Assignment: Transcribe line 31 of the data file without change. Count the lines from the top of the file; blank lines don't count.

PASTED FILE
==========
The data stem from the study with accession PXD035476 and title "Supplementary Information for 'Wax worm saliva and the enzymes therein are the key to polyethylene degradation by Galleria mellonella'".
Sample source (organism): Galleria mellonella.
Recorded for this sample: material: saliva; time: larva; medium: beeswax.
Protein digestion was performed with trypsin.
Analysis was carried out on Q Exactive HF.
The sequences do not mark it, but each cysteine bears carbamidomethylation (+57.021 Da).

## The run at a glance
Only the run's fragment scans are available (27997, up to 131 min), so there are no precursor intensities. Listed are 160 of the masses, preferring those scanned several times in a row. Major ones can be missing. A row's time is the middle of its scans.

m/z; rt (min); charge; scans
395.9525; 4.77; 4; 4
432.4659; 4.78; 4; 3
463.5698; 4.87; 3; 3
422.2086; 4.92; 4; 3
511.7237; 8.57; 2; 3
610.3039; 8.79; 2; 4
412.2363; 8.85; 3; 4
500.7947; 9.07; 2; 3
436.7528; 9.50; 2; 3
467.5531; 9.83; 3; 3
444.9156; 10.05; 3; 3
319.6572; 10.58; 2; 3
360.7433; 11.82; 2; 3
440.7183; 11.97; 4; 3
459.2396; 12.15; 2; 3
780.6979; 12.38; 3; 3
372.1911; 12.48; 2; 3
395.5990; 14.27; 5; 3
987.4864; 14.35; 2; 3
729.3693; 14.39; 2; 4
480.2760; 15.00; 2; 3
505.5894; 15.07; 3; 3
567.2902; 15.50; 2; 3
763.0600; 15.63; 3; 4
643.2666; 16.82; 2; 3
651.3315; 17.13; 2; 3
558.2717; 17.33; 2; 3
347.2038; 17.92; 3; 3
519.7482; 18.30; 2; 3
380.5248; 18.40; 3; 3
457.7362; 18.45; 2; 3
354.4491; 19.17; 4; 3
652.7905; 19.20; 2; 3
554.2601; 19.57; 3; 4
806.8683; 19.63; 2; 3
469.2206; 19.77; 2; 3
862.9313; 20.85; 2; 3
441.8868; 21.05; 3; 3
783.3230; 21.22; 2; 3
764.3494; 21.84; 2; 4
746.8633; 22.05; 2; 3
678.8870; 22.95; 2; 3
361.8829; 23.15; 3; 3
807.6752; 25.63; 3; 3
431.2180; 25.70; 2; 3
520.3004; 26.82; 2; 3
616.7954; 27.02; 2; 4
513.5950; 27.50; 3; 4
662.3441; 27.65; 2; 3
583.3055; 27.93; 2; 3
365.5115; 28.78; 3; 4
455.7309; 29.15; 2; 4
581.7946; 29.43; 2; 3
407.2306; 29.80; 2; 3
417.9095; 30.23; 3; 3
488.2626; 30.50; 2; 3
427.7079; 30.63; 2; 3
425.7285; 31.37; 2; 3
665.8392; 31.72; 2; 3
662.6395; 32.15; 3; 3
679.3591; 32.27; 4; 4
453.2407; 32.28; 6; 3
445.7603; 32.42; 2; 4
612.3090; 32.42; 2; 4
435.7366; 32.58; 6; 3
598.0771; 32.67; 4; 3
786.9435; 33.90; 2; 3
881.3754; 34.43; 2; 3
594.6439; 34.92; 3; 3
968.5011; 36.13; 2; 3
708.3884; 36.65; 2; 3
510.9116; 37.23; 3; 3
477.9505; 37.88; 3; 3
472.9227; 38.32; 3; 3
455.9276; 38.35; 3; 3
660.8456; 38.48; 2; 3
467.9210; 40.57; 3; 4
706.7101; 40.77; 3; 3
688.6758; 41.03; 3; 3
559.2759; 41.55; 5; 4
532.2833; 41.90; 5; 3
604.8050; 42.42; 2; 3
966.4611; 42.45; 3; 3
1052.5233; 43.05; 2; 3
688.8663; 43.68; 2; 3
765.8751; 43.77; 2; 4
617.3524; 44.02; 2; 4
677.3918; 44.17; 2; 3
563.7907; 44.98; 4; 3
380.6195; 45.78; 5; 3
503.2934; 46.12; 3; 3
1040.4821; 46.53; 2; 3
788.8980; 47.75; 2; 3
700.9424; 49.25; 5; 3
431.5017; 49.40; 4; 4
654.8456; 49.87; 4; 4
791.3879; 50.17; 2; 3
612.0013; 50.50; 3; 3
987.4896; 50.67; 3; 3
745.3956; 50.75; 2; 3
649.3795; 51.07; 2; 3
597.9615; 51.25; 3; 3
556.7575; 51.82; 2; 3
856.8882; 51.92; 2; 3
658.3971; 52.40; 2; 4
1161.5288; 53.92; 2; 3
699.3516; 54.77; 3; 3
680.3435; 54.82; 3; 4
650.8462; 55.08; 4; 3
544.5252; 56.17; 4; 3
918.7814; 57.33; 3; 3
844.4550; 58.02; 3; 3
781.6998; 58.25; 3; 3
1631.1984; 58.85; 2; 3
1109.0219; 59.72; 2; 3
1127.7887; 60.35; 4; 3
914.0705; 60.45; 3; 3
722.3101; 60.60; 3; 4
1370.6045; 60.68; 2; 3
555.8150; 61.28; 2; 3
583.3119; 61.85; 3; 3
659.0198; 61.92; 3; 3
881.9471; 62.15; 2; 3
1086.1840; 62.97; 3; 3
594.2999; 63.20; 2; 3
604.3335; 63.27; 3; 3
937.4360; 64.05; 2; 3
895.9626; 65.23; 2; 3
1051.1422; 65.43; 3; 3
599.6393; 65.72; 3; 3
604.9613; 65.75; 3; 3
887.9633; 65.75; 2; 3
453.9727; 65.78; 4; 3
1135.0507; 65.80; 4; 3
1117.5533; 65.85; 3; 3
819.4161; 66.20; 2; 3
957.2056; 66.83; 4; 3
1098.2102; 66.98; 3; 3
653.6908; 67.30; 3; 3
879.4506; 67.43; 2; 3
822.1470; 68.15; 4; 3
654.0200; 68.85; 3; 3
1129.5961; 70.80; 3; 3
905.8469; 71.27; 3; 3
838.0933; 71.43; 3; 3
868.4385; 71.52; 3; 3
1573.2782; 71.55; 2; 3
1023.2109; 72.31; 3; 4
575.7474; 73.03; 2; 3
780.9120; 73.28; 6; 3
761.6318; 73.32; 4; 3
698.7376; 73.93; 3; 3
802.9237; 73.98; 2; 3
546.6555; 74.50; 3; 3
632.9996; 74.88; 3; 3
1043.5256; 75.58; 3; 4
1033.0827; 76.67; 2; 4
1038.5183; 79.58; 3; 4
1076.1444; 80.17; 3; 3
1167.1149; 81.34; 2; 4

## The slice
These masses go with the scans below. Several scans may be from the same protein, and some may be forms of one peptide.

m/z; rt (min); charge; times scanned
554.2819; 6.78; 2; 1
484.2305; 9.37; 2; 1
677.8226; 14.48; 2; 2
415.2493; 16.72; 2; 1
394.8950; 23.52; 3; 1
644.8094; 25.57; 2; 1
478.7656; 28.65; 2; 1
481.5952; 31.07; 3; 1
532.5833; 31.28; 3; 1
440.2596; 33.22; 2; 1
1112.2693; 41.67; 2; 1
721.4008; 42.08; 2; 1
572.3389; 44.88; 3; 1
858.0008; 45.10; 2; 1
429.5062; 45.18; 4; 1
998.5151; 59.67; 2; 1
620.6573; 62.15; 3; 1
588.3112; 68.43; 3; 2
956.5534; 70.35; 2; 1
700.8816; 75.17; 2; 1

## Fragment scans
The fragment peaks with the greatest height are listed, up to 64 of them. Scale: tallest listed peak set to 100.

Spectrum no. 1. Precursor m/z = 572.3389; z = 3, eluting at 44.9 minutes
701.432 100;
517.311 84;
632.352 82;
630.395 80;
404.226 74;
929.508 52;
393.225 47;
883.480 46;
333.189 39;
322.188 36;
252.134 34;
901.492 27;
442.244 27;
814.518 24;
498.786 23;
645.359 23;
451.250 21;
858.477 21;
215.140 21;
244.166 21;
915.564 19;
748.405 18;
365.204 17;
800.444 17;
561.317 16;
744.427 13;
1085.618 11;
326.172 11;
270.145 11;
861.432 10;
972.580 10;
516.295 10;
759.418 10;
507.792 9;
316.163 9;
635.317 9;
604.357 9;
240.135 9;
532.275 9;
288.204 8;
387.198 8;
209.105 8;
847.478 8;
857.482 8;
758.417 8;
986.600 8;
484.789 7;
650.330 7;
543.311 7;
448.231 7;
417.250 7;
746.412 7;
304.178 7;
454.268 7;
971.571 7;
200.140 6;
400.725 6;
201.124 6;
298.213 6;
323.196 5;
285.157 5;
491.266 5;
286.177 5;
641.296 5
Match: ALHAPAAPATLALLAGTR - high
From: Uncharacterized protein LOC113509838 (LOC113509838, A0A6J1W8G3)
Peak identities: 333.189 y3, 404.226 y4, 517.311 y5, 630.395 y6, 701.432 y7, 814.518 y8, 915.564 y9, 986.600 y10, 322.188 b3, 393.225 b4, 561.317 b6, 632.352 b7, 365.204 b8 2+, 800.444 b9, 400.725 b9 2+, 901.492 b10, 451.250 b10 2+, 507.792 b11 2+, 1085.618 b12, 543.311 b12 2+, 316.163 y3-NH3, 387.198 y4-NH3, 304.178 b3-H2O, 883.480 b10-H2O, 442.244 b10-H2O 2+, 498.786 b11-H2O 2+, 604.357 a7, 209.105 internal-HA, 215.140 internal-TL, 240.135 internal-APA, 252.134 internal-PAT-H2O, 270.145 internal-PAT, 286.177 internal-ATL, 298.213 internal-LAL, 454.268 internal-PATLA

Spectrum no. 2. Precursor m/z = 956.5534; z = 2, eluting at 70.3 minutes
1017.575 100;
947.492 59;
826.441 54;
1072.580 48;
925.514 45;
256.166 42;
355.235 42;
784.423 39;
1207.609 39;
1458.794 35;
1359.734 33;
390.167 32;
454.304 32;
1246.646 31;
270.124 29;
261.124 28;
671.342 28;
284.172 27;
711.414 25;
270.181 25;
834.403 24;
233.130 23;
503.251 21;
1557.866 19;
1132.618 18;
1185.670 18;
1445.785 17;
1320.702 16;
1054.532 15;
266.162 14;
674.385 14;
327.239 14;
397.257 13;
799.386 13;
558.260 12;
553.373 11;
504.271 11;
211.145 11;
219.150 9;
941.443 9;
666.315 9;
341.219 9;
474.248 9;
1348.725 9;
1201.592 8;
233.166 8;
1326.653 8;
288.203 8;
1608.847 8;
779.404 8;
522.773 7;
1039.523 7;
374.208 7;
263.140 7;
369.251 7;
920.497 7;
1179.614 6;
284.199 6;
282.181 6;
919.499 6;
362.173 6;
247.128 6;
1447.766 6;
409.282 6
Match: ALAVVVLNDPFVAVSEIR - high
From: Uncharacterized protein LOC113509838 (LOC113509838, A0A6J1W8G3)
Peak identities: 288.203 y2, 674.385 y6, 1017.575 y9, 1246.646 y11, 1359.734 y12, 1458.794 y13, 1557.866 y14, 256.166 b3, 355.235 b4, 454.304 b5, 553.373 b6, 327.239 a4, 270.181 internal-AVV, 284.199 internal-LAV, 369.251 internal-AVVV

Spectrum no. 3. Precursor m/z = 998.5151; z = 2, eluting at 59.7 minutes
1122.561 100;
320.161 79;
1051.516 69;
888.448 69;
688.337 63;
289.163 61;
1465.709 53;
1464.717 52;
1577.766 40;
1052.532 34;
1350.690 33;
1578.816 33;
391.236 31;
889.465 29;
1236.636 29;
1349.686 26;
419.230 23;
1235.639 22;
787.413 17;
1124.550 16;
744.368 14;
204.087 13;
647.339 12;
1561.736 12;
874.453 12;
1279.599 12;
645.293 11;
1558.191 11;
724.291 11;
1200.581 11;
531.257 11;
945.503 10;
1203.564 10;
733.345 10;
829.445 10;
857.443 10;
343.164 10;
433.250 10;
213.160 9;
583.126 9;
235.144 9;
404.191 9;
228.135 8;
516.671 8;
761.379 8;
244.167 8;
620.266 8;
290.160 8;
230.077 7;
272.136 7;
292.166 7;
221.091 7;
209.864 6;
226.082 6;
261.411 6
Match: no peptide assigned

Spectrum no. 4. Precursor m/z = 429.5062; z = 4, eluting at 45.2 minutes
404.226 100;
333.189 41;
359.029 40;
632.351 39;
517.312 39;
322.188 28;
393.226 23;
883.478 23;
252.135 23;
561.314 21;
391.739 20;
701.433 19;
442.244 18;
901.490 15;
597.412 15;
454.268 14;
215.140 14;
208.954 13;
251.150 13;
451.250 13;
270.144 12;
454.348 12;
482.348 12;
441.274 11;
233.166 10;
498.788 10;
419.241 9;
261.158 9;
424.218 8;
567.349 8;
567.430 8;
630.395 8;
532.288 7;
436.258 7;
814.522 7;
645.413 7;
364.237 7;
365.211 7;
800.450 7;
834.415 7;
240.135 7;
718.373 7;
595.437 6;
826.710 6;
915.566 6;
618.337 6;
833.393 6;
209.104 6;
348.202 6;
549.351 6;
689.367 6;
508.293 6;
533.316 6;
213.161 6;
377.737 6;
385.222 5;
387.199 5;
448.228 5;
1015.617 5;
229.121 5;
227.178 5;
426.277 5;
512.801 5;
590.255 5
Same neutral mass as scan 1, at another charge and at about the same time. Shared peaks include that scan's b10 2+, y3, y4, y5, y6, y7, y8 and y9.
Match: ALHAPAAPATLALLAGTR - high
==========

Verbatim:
505.5894; 15.07; 3; 3